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Dr Paul Beavis is working towards better treatments

April 10th, 2017

A self-confessed sports fanatic, Dr Paul Beavis from the Peter MacCallum Institute in Melbourne, plays soccer, cricket, tennis, golf, squash and he also goes running regularly. He says getting out and active is a good way to let off steam after a frustrating day in the lab.

Dr Beavis’ job is at the cutting edge of breast cancer research, investigating how to turn the body’s immune system against cancer cells, so it’s not surprising that he has some trying days here and there.

About his research

breast cancer research
Dr Paul Beavis is an NBCF-funded breast cancer researcher

NBCF has funded Dr Beavis for four years to investigate ‘immunotherapy’, an innovative and potentially life-saving treatment for women with metastatic breast cancer – a stage of breast cancer doesn’t yet have effective treatments.

Immunotherapy has proven promising in other cancers, and now Dr Beavis is working on genetically engineering the immune system to recognise breast cancer cells. Ultimately this could lead to metastatic breast cancer being treatable – and also fewer side effects than standard radiotherapy and chemotherapy treatments.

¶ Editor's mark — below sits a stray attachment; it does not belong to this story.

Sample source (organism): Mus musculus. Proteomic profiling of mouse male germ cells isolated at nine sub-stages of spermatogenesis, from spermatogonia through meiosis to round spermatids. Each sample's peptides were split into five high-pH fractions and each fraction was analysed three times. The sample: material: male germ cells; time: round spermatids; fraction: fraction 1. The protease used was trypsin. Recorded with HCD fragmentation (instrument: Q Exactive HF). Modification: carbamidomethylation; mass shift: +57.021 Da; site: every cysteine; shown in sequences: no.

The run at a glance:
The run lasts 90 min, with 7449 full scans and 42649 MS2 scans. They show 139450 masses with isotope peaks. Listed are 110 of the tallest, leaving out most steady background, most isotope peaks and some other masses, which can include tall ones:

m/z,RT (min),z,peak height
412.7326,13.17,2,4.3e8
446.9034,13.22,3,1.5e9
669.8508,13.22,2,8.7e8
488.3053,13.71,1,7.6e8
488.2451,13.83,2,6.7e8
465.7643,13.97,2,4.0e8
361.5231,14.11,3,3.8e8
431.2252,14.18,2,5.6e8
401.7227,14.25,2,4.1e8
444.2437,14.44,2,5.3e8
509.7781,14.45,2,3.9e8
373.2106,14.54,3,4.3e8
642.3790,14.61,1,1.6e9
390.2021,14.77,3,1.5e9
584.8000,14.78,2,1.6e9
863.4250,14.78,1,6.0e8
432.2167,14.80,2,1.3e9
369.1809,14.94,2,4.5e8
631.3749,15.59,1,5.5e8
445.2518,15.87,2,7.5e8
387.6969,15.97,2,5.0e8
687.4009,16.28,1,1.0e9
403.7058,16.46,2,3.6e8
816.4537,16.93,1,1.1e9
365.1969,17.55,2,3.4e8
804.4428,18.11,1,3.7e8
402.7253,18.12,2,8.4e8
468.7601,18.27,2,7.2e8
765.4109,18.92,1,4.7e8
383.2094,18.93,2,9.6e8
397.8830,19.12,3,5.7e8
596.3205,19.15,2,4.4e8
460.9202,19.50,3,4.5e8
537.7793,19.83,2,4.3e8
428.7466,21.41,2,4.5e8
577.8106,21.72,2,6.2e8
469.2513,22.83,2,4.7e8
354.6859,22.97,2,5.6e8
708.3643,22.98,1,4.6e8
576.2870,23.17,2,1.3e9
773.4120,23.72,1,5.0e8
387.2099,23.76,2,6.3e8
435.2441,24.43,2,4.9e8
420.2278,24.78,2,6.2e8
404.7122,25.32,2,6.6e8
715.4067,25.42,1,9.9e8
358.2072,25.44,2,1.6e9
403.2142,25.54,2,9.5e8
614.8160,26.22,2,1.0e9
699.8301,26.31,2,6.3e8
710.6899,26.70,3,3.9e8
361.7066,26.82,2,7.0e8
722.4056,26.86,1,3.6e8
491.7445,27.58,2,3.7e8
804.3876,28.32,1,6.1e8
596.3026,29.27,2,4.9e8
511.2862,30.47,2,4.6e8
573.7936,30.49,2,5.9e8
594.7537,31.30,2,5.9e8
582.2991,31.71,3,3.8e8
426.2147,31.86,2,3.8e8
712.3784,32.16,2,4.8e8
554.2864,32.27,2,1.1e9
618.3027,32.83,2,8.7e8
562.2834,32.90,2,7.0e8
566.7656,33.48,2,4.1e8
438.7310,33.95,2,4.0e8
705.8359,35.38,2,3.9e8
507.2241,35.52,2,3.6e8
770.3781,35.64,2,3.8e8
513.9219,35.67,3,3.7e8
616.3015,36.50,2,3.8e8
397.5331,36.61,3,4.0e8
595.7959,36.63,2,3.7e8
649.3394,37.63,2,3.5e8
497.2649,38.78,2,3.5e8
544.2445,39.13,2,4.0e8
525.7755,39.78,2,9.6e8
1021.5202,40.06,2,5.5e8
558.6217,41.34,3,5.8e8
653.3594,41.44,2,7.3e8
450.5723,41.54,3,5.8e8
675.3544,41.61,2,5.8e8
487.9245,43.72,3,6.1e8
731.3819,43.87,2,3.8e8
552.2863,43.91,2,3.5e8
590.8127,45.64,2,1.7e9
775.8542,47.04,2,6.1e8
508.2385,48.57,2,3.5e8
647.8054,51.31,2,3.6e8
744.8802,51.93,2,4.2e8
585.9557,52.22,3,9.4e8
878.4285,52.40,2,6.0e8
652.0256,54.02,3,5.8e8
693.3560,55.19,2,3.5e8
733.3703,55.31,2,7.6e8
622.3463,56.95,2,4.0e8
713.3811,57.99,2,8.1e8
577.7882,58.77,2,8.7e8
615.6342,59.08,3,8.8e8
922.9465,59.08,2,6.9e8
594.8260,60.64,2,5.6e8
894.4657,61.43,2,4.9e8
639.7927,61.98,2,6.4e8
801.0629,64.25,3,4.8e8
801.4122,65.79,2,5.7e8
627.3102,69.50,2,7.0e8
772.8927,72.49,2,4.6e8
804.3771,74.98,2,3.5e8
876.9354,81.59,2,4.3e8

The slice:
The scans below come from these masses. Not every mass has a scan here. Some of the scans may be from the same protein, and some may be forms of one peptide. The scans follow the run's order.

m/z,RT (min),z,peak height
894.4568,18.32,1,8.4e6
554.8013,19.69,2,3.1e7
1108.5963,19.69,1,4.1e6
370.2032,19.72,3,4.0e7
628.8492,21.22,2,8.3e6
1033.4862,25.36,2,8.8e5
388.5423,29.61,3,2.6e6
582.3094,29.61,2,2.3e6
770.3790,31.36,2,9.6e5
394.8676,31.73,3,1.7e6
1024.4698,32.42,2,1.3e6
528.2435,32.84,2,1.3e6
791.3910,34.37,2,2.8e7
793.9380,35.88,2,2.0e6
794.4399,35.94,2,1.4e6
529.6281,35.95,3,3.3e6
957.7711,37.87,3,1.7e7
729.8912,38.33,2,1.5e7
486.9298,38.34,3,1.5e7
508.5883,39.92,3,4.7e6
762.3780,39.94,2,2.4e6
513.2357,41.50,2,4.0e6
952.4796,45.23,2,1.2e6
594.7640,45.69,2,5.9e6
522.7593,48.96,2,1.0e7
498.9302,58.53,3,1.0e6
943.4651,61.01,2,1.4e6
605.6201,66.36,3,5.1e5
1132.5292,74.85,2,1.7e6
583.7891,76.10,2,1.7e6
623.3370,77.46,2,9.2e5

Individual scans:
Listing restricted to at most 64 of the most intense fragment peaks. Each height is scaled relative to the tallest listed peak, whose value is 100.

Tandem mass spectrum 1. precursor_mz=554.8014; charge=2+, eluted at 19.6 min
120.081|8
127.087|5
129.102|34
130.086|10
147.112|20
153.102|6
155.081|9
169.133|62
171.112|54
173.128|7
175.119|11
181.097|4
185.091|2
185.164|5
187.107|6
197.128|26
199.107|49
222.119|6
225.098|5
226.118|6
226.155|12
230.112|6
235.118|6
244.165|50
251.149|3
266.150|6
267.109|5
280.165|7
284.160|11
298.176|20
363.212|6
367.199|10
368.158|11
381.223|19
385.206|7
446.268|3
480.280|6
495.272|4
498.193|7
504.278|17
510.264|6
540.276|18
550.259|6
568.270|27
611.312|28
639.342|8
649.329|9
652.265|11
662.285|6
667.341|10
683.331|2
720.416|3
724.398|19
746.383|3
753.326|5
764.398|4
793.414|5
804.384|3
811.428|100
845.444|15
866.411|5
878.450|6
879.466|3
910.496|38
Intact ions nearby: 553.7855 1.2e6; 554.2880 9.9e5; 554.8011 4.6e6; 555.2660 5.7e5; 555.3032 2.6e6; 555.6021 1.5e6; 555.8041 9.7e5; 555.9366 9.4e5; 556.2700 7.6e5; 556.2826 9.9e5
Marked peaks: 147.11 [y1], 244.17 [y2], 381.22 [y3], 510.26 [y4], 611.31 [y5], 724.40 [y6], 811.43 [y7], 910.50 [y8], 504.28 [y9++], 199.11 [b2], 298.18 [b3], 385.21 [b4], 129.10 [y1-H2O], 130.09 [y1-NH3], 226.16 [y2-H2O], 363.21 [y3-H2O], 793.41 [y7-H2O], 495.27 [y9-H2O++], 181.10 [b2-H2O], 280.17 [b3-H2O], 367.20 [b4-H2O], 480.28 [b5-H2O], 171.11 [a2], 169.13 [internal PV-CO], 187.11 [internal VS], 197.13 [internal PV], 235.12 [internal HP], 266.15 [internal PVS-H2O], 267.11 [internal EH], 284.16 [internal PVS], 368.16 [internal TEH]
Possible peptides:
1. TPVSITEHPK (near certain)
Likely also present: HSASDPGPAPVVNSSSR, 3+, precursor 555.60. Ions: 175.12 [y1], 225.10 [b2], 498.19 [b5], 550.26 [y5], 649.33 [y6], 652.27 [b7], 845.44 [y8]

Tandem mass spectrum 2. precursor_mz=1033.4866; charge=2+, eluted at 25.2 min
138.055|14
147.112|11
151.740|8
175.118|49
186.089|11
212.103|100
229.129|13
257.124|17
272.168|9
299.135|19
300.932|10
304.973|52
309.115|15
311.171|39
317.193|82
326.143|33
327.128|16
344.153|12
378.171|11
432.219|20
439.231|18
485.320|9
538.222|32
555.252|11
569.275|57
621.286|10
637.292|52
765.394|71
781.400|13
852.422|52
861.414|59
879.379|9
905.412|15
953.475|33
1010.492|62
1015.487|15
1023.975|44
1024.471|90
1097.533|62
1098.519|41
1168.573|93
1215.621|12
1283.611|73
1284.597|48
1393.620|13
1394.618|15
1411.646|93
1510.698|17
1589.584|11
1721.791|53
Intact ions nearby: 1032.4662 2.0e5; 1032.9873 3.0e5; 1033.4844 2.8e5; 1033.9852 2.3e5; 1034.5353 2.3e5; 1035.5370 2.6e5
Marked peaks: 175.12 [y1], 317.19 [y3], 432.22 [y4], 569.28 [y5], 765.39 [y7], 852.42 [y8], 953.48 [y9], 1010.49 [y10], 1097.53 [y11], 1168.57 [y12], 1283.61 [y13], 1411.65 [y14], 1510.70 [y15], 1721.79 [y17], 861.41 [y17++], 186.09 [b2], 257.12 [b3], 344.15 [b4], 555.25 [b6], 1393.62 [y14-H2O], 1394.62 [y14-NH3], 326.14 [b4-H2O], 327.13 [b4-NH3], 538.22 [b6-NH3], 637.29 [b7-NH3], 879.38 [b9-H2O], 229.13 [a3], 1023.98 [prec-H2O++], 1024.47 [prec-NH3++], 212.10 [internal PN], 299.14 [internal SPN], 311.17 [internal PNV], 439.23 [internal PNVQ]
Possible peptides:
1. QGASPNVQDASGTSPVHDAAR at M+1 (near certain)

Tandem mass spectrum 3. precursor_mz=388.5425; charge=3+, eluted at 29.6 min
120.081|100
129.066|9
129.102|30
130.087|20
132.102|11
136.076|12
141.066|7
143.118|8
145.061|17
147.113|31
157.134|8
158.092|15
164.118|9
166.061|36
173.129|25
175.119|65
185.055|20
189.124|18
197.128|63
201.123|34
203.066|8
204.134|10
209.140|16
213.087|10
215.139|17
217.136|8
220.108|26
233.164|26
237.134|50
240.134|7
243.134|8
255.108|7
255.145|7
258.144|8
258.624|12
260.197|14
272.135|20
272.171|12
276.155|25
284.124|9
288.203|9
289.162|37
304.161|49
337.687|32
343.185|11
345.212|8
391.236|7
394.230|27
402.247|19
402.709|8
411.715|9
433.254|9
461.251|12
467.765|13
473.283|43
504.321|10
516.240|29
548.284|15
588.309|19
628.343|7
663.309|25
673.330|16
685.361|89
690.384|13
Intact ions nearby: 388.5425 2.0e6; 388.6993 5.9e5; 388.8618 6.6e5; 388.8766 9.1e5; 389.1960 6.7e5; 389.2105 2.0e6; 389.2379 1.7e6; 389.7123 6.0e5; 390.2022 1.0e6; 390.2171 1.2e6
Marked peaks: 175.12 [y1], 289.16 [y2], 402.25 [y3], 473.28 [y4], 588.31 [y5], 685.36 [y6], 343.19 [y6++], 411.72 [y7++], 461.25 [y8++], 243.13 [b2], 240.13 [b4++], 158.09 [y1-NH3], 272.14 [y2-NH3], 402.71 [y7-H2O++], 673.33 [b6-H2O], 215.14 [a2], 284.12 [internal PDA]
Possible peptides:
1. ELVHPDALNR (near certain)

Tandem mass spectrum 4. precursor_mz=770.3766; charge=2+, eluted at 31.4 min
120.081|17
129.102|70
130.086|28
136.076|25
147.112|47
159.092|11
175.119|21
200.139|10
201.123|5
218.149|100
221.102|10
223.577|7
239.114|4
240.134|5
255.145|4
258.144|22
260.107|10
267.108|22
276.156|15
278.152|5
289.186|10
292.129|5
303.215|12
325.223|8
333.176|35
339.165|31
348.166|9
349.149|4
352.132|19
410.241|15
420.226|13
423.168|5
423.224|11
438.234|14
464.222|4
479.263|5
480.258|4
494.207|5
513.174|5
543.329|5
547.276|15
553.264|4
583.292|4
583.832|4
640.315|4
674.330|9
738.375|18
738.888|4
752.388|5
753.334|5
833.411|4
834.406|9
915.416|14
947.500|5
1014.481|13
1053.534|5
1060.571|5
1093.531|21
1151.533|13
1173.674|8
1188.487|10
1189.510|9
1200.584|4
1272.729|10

NBCF recognises Dr Paul Beavis as an up-and-coming star of breast cancer research, and this is the second time he’s been funded for his work on immunotherapy.

His motivation

Like many Australians, Dr Beavis’ family has been touched by breast cancer. His grandmother is a breast cancer survivor, and many other people close to him have had cancer.

He’s driven to do research which will result in better care for those diagnosed with breast cancer and says the work is tremendously motivating and enjoyable.

Thanks to supporters

Dr Beavis is thankful to everyone who donates to breast cancer research and says, “We in the research community are very grateful for your efforts. We cannot do what we do without you.”

This NBCF funding that comes directly from the community will significantly increase the likelihood that his research will progress into a clinical trial and could be the next big breakthrough to save women’s lives.